|Title||Ectomycorrhizal fungal protein degradation ability predicted by soil organic nitrogen availability|
|Author(s)||Rineau, Francois; Stas, Jelle; Nguyen, Nhu H.; Kuijper, Thomas; Carleer, Robert; Vangronsveld, Jaco; Colpaert, Jan V.; Kennedy, Peter G.|
|Source||Applied and Environmental Microbiology 82 (2016)5. - ISSN 0099-2240 - p. 1391 - 1400.|
Chair Soil Biology and Biological Soil Quality
|Publication type||Refereed Article in a scientific journal|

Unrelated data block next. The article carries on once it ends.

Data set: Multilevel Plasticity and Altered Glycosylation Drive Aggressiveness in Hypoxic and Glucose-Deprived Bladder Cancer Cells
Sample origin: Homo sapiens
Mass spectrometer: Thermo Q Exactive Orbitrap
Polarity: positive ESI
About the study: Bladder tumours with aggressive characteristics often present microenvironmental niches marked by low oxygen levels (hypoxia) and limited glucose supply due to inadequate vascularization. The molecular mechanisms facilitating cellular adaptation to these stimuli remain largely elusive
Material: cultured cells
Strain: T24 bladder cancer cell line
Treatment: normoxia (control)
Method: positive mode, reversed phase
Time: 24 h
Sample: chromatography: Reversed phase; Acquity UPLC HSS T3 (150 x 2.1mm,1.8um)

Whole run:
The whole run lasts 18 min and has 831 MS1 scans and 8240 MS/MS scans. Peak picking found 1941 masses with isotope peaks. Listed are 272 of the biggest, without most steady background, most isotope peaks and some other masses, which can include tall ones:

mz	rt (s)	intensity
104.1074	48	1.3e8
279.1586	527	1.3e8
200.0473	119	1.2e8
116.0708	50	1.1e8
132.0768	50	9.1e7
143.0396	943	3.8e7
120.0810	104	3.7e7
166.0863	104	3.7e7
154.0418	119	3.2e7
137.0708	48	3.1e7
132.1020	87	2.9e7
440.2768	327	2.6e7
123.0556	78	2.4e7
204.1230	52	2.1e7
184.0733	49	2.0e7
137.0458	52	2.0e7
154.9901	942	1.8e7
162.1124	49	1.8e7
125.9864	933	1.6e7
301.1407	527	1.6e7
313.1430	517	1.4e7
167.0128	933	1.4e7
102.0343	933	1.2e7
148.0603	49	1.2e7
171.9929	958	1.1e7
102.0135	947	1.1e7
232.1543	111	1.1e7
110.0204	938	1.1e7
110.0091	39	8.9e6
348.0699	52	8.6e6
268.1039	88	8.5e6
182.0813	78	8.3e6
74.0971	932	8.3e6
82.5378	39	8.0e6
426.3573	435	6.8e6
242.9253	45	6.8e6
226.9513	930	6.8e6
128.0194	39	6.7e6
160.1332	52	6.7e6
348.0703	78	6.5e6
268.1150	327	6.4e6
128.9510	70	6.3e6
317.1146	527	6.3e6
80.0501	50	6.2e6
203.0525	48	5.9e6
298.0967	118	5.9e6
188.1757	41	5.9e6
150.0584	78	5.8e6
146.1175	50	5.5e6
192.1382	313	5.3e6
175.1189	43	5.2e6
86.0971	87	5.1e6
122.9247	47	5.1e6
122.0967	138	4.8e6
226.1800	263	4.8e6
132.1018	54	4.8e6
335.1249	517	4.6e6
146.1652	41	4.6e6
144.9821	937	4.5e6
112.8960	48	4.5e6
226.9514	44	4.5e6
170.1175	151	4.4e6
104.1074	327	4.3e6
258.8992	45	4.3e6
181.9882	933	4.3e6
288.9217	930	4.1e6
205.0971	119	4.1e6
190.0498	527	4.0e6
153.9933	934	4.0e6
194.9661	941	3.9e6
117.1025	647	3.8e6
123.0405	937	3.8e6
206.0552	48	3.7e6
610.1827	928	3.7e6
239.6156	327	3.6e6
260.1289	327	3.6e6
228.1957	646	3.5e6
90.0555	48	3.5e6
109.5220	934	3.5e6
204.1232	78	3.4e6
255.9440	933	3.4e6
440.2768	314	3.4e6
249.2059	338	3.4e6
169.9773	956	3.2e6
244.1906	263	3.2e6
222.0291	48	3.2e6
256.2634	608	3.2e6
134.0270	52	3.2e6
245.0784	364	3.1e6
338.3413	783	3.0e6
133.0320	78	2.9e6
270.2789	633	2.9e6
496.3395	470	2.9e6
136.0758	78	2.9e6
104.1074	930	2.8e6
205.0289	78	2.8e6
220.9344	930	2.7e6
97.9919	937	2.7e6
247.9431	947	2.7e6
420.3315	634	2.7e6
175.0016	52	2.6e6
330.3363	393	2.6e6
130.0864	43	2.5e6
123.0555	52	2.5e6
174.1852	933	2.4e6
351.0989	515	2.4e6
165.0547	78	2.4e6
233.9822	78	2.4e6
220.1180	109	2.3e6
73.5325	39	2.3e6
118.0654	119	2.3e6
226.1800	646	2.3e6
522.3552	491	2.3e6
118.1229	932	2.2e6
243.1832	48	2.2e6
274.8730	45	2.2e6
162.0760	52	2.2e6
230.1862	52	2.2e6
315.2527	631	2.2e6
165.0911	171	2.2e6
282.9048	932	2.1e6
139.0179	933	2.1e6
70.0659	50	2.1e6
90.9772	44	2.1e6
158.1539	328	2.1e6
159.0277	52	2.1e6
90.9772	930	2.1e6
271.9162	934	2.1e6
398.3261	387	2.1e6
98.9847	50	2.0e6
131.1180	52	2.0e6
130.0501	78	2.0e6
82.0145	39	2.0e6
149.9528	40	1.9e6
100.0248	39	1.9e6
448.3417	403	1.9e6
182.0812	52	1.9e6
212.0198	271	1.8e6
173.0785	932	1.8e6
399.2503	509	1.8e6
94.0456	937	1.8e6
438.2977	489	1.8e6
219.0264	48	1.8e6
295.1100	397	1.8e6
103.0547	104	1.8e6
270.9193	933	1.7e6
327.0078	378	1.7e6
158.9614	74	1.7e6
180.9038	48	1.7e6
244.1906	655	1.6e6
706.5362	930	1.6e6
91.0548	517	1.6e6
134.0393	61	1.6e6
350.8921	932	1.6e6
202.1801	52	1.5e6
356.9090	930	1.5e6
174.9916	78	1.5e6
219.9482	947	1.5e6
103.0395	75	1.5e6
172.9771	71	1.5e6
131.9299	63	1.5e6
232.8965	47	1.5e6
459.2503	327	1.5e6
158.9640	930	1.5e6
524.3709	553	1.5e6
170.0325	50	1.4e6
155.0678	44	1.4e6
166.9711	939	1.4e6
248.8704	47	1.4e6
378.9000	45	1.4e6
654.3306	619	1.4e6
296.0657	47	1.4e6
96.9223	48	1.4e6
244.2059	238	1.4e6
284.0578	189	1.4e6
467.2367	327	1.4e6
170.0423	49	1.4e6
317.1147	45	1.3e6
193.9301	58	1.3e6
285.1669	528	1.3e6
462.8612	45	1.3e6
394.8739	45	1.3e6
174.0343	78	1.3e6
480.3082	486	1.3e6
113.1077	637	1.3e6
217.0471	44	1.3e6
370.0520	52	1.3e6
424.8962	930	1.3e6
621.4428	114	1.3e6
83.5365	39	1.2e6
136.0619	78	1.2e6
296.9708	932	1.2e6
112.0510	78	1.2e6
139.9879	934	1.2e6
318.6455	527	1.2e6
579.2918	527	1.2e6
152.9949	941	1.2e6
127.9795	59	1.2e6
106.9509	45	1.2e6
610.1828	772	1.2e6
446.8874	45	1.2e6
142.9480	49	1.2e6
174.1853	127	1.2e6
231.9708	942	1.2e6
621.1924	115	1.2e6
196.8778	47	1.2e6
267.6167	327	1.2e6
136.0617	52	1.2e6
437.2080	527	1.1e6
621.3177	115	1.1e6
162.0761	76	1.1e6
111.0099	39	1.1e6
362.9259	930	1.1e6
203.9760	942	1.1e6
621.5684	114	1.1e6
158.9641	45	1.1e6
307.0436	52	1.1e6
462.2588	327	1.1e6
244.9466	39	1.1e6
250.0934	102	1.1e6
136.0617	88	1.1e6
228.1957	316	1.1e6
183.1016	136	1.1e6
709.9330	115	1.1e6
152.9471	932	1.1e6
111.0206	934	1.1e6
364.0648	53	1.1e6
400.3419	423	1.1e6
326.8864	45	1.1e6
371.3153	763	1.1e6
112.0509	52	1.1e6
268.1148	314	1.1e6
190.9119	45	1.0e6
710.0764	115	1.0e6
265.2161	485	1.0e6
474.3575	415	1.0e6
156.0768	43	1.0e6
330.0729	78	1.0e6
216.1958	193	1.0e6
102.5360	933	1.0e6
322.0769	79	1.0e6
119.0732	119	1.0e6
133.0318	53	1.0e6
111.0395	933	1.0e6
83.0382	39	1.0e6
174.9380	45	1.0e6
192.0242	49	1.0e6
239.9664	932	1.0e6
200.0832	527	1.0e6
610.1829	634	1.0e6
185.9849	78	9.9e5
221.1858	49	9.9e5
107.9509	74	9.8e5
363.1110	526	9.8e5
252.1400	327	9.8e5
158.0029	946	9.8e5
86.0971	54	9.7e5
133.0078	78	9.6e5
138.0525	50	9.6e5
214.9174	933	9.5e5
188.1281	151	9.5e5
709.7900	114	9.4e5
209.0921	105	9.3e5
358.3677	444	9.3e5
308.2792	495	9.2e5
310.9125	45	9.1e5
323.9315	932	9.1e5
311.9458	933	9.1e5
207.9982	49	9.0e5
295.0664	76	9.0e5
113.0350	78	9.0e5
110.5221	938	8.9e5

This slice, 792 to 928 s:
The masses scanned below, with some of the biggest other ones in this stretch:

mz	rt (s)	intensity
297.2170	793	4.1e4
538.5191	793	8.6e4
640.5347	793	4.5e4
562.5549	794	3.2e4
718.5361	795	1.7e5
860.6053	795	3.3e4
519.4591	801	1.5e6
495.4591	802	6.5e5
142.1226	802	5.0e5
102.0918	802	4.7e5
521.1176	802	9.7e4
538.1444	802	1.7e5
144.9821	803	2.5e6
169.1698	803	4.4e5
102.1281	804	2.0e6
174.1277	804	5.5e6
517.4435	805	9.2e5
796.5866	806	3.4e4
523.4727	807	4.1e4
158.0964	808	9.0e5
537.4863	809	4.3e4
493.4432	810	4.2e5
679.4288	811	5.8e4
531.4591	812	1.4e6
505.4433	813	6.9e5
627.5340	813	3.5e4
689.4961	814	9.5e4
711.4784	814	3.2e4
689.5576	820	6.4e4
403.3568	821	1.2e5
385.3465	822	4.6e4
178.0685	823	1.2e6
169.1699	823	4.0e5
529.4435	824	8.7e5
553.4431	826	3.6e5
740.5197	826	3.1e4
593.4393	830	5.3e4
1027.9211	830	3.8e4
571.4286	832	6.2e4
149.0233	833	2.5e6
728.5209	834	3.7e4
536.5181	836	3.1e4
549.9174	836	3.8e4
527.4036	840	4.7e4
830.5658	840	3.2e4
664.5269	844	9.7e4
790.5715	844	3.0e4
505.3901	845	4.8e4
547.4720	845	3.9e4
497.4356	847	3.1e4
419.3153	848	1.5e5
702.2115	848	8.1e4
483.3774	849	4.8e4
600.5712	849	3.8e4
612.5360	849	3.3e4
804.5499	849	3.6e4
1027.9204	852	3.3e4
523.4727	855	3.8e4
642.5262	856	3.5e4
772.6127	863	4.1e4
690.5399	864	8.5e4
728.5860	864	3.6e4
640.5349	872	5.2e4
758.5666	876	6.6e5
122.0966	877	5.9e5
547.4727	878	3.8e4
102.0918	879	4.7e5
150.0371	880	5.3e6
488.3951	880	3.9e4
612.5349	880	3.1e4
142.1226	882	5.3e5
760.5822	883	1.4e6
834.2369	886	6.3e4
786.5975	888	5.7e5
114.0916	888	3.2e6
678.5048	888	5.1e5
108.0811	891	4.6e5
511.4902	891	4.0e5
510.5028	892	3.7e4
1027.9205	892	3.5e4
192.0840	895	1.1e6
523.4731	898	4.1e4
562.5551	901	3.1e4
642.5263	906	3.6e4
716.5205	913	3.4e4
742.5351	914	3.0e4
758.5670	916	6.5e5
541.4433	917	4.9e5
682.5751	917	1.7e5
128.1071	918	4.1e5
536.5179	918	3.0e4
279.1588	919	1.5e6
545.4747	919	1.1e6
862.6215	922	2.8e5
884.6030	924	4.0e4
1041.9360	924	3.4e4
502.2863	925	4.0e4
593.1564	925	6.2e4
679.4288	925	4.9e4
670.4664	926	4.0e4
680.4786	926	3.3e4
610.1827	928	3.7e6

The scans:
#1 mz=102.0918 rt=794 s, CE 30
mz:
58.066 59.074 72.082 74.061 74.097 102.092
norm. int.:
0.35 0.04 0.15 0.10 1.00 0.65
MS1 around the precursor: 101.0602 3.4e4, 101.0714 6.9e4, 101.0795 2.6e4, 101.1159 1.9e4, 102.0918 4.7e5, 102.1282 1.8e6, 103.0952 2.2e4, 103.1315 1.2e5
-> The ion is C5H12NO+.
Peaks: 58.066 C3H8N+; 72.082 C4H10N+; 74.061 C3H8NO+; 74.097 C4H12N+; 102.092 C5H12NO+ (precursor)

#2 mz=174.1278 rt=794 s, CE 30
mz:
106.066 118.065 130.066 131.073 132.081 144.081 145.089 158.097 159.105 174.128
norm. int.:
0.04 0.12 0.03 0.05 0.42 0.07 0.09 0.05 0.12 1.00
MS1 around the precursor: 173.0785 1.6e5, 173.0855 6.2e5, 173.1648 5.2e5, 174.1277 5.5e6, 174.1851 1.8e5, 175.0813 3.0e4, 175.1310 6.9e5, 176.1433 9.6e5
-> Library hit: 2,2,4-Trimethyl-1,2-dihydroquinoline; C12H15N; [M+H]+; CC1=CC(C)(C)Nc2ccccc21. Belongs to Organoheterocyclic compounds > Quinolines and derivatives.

In temperate and boreal forest ecosystems, nitrogen (N) limitation of tree metabolism is alleviated by ectomycorrhizal (ECM) fungi. As forest soils age, the primary source of N in soil switches from inorganic (NH4 + and NO3 -) to organic (mostly proteins). It has been hypothesized that ECM fungi adapt to the most common N source in their environment, which implies that fungi growing in older forests would have greater protein degradation abilities. Moreover, recent results for a model ECM fungal species suggest that organic N uptake requires a glucose supply. To test the generality of these hypotheses, we screened 55 strains of 13 Suillus species with different ecological preferences for their in vitro protein degradation abilities. Suillus species preferentially occurring in mature forests, where soil contains more organic matter, had significantly higher protease activity than those from young forests with low-organic-matter soils or species indifferent to forest age. Within species, the protease activities of ecotypes from soils with high or low soil organic N content did not differ significantly, suggesting resource partitioning between mineral and organic soil layers. The secreted protease mixtures were strongly dominated by aspartic peptidases. Glucose addition had variable effects on secreted protease activity; in some species, it triggered activity, but in others, activity was repressed at high concentrations. Collectively, our results indicate that protease activity, a key ectomycorrhizal functional trait, is positively related to environmental N source availability but is also influenced by additional factors, such as carbon availability.